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getcwd() - Unix, Linux System Call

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NAME

getcwd - get current working directory

SYNOPSIS

/*
 * This page documents the getcwd(2) system call, which
 * is not defined in any user-space header files; you should
 * use getcwd(3) defined in <unistd.h> instead in applications.
 */

long getcwd(char *buf, unsigned long size);

DESCRIPTION

The getcwd() function copies an absolute pathname of the current working directory to the array pointed to by buf, which is of length size.

If the current absolute path name would require a buffer longer than size elements, -1 is returned, and errno is set to ERANGE; an application should check for this error, and allocate a larger buffer if necessary.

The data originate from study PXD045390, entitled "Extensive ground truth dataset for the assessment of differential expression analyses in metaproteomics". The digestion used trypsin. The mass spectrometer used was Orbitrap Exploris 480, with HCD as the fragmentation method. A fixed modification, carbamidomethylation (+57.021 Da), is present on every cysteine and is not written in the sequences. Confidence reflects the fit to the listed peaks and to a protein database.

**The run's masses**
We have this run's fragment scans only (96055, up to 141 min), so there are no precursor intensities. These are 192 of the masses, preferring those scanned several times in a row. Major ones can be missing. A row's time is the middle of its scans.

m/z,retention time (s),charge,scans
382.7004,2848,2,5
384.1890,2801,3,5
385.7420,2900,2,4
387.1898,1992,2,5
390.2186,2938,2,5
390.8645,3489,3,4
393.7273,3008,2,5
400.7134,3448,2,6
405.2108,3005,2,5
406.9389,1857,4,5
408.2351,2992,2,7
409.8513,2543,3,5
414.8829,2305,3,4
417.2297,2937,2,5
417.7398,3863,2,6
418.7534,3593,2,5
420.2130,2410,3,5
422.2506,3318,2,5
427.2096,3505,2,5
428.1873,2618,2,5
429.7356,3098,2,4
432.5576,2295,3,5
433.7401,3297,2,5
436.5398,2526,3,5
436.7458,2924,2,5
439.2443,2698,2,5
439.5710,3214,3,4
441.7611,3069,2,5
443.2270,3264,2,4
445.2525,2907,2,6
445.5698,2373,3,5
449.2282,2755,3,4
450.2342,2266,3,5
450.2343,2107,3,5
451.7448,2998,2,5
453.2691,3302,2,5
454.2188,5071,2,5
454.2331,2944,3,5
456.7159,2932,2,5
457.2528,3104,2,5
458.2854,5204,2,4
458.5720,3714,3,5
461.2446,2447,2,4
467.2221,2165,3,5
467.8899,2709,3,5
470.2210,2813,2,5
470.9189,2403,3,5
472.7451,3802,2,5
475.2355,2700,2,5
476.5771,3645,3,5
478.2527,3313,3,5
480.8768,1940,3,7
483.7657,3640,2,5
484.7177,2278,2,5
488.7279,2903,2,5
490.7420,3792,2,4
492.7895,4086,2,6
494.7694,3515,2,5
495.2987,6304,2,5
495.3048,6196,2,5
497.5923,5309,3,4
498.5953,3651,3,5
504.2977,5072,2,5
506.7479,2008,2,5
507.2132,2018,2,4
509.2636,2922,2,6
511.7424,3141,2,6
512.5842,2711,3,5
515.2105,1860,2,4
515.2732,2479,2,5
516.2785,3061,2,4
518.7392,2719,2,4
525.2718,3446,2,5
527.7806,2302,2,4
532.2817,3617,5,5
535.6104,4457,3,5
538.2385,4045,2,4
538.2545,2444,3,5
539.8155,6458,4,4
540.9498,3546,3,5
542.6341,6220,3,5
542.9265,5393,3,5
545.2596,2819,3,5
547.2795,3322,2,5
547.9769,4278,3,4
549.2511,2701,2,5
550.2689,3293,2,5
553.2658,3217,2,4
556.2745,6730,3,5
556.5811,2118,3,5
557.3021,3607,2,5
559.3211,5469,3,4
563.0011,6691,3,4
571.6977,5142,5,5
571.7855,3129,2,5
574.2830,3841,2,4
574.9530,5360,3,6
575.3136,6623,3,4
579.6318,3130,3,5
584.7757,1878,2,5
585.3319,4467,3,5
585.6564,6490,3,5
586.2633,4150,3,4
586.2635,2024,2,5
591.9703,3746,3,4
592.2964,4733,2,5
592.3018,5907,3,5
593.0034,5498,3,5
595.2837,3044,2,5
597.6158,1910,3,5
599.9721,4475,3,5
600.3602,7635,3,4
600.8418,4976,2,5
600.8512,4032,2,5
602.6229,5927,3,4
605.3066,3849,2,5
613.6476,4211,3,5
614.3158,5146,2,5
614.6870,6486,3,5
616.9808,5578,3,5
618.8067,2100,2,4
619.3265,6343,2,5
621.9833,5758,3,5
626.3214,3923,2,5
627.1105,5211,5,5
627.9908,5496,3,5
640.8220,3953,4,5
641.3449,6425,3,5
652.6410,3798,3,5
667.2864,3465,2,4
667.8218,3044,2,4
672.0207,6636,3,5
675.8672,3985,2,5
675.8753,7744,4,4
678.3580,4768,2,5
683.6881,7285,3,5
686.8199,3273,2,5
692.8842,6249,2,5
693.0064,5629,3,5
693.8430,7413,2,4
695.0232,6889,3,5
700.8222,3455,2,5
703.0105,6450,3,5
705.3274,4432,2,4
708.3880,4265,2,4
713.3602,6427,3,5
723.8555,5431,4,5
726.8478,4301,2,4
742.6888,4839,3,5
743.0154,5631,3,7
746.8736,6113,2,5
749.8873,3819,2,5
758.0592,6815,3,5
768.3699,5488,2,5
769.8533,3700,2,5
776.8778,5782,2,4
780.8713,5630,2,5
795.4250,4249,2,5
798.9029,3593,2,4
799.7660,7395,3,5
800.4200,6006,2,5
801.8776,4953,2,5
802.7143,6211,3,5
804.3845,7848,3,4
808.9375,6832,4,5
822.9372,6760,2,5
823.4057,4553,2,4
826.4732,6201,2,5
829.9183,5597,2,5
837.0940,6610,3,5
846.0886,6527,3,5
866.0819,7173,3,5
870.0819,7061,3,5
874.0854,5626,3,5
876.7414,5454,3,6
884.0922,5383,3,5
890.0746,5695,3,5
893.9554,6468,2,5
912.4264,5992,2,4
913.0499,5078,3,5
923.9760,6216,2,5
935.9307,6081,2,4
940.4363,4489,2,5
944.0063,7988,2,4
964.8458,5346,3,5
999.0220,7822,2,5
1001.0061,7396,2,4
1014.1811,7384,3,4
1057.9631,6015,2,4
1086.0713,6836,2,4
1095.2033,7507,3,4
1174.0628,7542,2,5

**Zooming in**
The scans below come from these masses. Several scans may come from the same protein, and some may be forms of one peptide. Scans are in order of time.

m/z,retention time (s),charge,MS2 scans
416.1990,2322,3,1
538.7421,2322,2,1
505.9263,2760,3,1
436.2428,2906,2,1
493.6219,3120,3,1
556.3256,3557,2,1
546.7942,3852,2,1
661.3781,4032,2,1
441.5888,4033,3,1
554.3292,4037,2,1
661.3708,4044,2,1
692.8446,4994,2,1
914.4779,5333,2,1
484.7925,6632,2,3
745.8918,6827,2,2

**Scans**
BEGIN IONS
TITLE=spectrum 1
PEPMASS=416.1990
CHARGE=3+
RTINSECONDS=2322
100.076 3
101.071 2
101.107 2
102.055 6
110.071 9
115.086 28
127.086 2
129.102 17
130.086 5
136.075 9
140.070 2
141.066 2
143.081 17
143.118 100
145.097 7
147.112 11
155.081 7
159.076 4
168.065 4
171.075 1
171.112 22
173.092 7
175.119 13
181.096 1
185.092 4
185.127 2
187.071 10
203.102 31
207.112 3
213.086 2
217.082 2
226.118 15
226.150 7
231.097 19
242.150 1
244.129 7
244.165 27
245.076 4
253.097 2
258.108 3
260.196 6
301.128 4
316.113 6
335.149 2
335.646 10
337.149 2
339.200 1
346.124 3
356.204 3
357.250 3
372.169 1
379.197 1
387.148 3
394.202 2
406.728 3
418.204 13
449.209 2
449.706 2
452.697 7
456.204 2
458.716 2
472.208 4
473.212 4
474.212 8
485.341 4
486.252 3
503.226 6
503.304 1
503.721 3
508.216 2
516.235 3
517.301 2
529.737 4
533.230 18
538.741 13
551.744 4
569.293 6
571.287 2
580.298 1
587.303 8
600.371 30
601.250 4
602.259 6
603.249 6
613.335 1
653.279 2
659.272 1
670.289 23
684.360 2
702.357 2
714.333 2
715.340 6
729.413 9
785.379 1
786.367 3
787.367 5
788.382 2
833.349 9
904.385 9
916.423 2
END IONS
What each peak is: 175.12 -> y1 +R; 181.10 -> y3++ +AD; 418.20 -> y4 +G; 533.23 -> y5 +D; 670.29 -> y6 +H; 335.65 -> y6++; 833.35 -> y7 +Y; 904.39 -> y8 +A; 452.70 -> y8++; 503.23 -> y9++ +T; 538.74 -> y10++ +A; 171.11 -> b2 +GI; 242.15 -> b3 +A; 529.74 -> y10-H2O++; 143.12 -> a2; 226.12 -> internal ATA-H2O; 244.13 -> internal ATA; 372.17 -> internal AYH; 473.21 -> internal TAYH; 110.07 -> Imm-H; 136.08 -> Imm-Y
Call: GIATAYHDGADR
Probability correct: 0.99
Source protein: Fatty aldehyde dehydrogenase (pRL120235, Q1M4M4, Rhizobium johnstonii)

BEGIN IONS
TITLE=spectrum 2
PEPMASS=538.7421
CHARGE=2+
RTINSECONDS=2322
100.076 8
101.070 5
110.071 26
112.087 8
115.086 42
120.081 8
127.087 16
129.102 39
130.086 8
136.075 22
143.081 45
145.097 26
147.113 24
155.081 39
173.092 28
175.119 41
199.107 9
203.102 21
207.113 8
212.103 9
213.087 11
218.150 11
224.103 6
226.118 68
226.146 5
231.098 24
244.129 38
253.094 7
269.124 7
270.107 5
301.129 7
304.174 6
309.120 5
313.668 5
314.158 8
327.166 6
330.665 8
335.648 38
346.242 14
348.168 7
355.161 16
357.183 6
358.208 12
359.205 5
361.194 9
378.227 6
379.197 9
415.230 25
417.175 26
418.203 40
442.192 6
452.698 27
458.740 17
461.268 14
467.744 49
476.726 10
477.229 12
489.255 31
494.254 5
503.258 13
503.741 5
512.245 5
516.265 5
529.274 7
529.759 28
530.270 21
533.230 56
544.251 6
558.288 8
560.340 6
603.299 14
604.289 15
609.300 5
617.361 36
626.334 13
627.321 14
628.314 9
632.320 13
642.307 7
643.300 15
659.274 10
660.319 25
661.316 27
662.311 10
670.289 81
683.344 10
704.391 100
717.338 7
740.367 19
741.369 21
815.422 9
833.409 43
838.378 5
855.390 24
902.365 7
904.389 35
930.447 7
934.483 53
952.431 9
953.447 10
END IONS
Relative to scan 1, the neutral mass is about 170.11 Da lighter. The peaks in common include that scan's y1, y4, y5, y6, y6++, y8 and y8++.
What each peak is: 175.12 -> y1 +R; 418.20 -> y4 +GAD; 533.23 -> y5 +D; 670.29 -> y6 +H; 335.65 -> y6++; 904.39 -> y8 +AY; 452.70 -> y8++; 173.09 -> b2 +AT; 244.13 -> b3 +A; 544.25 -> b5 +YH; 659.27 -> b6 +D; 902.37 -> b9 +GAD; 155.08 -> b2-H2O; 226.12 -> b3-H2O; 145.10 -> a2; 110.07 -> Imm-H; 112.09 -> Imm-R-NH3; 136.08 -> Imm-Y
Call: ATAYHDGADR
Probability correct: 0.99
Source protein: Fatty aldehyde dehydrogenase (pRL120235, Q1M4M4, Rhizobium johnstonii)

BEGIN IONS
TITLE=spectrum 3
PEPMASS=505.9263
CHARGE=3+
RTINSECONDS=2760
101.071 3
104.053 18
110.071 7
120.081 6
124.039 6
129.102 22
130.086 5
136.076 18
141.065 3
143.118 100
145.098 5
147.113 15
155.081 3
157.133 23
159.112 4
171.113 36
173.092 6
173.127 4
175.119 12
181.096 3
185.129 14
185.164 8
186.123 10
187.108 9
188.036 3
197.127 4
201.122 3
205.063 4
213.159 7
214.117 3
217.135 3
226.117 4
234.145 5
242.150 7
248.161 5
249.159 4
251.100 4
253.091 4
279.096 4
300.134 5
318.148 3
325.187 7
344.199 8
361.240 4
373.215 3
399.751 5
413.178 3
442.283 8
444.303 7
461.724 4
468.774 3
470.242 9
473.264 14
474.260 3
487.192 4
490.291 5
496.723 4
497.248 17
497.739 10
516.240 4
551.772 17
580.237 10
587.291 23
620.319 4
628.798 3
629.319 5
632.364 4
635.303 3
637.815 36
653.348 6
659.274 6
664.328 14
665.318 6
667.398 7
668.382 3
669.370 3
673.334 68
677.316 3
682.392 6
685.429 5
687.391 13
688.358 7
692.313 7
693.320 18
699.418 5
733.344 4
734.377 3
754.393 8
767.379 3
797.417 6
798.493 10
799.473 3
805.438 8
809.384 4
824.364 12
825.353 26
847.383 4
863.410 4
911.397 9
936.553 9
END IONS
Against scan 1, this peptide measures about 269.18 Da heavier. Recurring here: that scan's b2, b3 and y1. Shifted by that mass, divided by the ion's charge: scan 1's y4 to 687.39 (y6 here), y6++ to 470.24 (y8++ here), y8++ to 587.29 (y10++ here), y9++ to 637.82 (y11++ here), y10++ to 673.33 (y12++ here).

If buf is NULL, the behaviour of getcwd() is undefined.

RETURN VALUE

-1 on failure (for example, if the current directory is not readable), with errno set accordingly, and the number of characters stored in buf on success. The contents of the array pointed to by buf is undefined on error.

Note that this return value differs from the getcwd(3) library function, which returns NULL on failure and the address of buf on success.

ERRORS

TagDescription
ENOMEM
  if user memory cannot be mapped
ENOENT
  if directory does not exist (i.e. it has been deleted)
ERANGE
  if not enough space available for storing the path
EFAULT
  if memory access violation occurs while copying

CONFORMING TO

The getcwd system call is Linux specific, use the getcwd C library function for portability.

SEE ALSO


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